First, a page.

I will say I initially got this body as a backup because I sold my old backup body to an assistant but I can see myself using it regularly until a "pro" mirrorless body is released.

Iain Stanley's picture

Thanks. It's comments like these that are starting to filter through more and more from people who are using the EOS R more and getting used to it. One thing's for certain, the outlook for future releases looks pretty positive.

Patrick Marcigliano's picture

Honestly I'm over all the negative reviews; mostly from people who haven't spent any significant time using it or are regurgitating the same "cons" over and over. At the end of the day this camera takes GREAT photos. And that's why I bought it. And it's even my main camera, as a pro-photographer! You can make money with a camera that has one card slot! And poops on 4k video. And doesn't have IBIS, something I've never had before. There's so much more to like about the camera than to not. Every respectable review I've seen of the camera basically say the same thing - "I'm surprised at how well it performs taking pictures!" One review with a well-known photog basically said it beat the Z7 and A7III in almost every test they did, but he would still recommend the Sony. Huh?

So for someone like me, who takes almost no video, and doesn't shoot sports, and does shoot mainly portraits and headshots; this is an incredibly accurate auto-focusing, 30 mp mirrorless camera, with fantastic color, that uses and improves upon all of my existing Canon glass. It was a no-brainer for me.

Iain Stanley's picture

Great response. I can’t really argue with anything you said but your point that you mainly do portraits and headshots needs to be taken into consideration. But for people with a similar sutuation to yours (professional or otherwise) this is a great thing for them to read. Cheers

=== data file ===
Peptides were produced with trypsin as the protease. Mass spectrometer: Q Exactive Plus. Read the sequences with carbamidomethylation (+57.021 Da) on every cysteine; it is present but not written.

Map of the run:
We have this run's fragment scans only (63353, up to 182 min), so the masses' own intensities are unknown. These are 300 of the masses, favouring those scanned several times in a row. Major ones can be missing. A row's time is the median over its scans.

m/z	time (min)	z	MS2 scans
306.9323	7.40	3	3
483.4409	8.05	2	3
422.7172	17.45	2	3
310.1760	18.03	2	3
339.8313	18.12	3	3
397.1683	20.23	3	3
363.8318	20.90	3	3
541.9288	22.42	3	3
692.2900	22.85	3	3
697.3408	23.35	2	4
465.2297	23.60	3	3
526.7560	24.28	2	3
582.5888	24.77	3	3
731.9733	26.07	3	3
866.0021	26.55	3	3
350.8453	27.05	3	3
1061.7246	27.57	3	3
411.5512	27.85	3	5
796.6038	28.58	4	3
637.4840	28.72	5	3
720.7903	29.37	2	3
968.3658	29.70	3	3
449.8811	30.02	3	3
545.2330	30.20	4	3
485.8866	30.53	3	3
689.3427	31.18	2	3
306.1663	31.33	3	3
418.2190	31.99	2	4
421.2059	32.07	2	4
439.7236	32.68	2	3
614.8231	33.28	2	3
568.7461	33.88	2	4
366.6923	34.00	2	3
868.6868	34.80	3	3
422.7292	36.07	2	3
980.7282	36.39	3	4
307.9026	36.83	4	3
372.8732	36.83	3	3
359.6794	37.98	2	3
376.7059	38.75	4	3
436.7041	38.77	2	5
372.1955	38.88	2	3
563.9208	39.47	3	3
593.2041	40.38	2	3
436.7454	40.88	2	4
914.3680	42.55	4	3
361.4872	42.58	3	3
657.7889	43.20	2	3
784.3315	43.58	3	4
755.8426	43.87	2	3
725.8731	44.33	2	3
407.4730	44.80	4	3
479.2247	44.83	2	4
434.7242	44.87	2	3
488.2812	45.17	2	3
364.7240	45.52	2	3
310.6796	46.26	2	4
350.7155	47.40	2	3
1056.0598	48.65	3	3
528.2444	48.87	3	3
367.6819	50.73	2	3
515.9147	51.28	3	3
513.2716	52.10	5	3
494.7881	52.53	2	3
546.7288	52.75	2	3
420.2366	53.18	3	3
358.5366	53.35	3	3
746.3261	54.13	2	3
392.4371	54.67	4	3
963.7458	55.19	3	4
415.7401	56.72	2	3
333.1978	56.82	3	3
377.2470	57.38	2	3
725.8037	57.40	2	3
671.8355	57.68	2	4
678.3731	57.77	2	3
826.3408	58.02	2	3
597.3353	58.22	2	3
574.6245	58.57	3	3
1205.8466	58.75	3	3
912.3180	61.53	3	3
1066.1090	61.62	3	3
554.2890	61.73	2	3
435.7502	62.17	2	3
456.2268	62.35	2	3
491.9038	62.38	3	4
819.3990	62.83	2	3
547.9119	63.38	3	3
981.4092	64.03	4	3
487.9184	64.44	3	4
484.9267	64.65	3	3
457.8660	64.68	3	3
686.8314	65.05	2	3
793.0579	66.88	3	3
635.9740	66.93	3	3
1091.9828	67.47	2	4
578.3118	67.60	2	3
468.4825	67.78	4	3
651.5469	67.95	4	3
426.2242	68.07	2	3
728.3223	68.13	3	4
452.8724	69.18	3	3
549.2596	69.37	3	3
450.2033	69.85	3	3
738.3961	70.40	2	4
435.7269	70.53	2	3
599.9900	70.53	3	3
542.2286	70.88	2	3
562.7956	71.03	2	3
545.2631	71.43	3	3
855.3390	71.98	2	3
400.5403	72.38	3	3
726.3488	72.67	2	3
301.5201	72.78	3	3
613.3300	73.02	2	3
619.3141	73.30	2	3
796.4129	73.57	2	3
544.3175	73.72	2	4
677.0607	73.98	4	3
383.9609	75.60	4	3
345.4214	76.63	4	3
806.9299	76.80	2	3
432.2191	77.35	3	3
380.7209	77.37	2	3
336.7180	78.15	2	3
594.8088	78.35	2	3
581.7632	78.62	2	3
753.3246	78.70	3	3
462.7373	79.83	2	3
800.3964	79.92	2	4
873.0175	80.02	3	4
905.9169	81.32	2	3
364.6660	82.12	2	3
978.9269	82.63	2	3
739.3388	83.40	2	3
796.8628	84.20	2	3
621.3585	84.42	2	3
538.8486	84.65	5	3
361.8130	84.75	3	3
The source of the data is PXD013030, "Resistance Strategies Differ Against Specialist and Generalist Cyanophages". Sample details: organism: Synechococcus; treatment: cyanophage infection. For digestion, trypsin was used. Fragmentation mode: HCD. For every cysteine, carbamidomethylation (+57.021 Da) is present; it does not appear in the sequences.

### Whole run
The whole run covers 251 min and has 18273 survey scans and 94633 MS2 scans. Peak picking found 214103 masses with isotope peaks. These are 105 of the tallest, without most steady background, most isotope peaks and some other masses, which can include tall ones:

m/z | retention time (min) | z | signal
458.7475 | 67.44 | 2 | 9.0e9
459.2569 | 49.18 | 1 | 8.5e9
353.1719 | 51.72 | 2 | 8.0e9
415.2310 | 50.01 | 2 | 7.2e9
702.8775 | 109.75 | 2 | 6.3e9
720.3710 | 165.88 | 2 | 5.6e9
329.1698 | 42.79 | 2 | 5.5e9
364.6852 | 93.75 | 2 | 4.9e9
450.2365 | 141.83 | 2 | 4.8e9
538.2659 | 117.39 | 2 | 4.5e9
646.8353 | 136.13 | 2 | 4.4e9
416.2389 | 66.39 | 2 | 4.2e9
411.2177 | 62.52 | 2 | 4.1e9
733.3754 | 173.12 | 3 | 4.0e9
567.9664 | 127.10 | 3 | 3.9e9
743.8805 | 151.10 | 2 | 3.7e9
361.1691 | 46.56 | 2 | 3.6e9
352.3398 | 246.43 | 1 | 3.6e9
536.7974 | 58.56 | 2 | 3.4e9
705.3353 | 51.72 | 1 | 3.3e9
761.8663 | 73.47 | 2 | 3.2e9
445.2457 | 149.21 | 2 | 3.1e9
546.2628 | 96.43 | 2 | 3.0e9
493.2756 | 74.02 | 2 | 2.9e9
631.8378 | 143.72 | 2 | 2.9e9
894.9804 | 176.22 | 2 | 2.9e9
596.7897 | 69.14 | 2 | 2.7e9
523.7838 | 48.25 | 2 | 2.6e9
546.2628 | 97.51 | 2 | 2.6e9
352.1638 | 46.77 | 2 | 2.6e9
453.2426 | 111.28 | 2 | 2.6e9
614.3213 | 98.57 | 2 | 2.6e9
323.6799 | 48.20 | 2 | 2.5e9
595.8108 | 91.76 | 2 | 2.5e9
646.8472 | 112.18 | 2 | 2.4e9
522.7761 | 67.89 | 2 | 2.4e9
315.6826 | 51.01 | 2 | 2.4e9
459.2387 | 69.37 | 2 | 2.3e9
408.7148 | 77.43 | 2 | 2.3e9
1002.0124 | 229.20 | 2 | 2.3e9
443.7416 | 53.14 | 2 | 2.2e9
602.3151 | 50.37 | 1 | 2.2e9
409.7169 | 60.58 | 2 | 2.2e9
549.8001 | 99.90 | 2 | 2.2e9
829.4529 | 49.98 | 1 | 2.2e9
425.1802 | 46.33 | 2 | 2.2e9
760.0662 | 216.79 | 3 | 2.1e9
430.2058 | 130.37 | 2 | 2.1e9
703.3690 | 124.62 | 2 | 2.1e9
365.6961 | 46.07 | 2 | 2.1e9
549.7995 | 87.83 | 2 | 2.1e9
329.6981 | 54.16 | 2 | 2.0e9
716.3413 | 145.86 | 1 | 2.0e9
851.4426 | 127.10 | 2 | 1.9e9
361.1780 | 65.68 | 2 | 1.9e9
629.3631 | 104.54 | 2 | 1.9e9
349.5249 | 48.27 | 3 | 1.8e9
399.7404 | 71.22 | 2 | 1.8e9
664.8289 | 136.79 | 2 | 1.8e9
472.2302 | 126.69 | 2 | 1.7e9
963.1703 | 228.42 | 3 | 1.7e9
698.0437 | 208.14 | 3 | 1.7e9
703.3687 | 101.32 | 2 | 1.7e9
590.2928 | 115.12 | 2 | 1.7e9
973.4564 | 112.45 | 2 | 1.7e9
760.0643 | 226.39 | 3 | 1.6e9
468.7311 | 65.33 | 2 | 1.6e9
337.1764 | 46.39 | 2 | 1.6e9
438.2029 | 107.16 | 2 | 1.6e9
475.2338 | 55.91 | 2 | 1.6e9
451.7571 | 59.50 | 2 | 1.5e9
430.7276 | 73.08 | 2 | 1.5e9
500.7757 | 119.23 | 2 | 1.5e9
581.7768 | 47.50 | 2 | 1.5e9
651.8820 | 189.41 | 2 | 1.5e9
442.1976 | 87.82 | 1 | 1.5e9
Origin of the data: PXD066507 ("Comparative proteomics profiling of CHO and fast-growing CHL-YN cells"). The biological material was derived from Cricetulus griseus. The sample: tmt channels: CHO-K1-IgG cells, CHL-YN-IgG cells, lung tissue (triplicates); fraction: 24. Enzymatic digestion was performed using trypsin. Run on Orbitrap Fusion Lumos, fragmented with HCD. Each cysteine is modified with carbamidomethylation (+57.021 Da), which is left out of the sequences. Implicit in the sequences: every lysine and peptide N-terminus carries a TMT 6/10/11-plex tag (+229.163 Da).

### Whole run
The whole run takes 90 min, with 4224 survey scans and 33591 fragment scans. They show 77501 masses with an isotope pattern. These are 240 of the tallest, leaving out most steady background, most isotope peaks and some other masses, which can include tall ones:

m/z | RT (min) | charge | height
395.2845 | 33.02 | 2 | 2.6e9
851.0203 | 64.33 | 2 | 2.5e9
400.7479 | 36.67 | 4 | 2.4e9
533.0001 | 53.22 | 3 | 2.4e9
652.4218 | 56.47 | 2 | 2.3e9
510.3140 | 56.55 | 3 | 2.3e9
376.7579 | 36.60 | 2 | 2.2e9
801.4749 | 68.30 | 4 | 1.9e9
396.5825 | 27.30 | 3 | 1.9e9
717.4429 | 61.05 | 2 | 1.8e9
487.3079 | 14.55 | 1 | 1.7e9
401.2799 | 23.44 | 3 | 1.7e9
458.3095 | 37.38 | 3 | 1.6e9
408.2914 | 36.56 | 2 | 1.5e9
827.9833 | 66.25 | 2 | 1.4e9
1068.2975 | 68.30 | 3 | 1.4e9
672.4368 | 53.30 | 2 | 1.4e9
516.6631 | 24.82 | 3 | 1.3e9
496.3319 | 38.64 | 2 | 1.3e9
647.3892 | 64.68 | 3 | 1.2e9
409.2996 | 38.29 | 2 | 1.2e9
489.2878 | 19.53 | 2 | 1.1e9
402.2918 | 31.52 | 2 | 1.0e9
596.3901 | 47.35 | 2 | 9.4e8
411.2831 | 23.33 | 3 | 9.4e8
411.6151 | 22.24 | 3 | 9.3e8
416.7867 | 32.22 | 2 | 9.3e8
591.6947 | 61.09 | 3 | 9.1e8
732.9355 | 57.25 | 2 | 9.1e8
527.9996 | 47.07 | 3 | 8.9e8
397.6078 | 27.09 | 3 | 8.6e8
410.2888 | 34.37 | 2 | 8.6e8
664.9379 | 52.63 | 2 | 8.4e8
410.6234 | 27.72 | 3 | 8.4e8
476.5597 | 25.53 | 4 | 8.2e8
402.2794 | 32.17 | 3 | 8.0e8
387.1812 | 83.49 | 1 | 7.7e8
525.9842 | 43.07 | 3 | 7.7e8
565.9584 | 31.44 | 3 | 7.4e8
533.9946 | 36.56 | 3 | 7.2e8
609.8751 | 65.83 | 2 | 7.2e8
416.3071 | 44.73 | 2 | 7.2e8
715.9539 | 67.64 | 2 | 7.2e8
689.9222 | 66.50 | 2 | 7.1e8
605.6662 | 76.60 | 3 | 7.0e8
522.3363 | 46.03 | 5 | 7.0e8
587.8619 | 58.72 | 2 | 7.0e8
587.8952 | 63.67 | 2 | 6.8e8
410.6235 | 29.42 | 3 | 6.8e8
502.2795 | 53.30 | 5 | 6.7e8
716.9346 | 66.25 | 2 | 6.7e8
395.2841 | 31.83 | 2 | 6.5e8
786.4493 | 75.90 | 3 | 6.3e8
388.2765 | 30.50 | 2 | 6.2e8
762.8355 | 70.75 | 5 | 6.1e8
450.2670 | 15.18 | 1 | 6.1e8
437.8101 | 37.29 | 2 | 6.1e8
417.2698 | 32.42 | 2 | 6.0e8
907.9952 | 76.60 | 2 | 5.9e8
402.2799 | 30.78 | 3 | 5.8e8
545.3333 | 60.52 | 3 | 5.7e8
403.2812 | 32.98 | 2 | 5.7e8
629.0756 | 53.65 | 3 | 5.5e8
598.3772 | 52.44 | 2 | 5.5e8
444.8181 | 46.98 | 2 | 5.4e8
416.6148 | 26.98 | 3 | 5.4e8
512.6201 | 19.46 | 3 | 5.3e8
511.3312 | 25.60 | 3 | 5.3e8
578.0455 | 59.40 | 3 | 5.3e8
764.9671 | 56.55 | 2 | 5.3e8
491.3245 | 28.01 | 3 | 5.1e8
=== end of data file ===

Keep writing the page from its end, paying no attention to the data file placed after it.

Paul Scharff's picture

I know I'm in the minority here but I would have so loved to see this as an article instead of a video.

Iain Stanley's picture

You mean from the original content creator? If so, he's a vlogger so....

Paul Scharff's picture

Thanks. I'm aware and know that lots of people and maybe even most people love video. My issue is that videos all seem to be 26 minutes long and usually have a 3:30 introduction with music and graphics and a request to subscribe, and another 8 minutes of content within the video showing simply the vlogger's face. This is tough for me because time is tight since I have to get jobs out to clients every day. But as I said, I know I'm in the minority and have no problem with providers delivering on what most people want.

Iain Stanley's picture

yeah personally I prefer reading but hey, I'm in my 40s.....I think videos under 10 mins are good and in this particular video some of the points weren't overly strong but he did bring up some things I hadn't considered. But 26 mins is pushing it a bit, I agree.

Ryan Stone's picture

I love mine. Focuses in blackout conditions and works with every canon lens from the last 30 years except EOS M lenses (which aren’t exactly L quality to begin with).

Iain Stanley's picture

Great shot

Ryan Stone's picture

Regarding IBIS, I only find it useful for still life in low light, handheld (which is literally never as an event photographer. Obviously it helps video but I have a video camera for the little video I do shoot and it’s usually on a gimbal anyhow) I find IBIS a potential point of failure and would rather my sensor be firmly affixed (honestly!).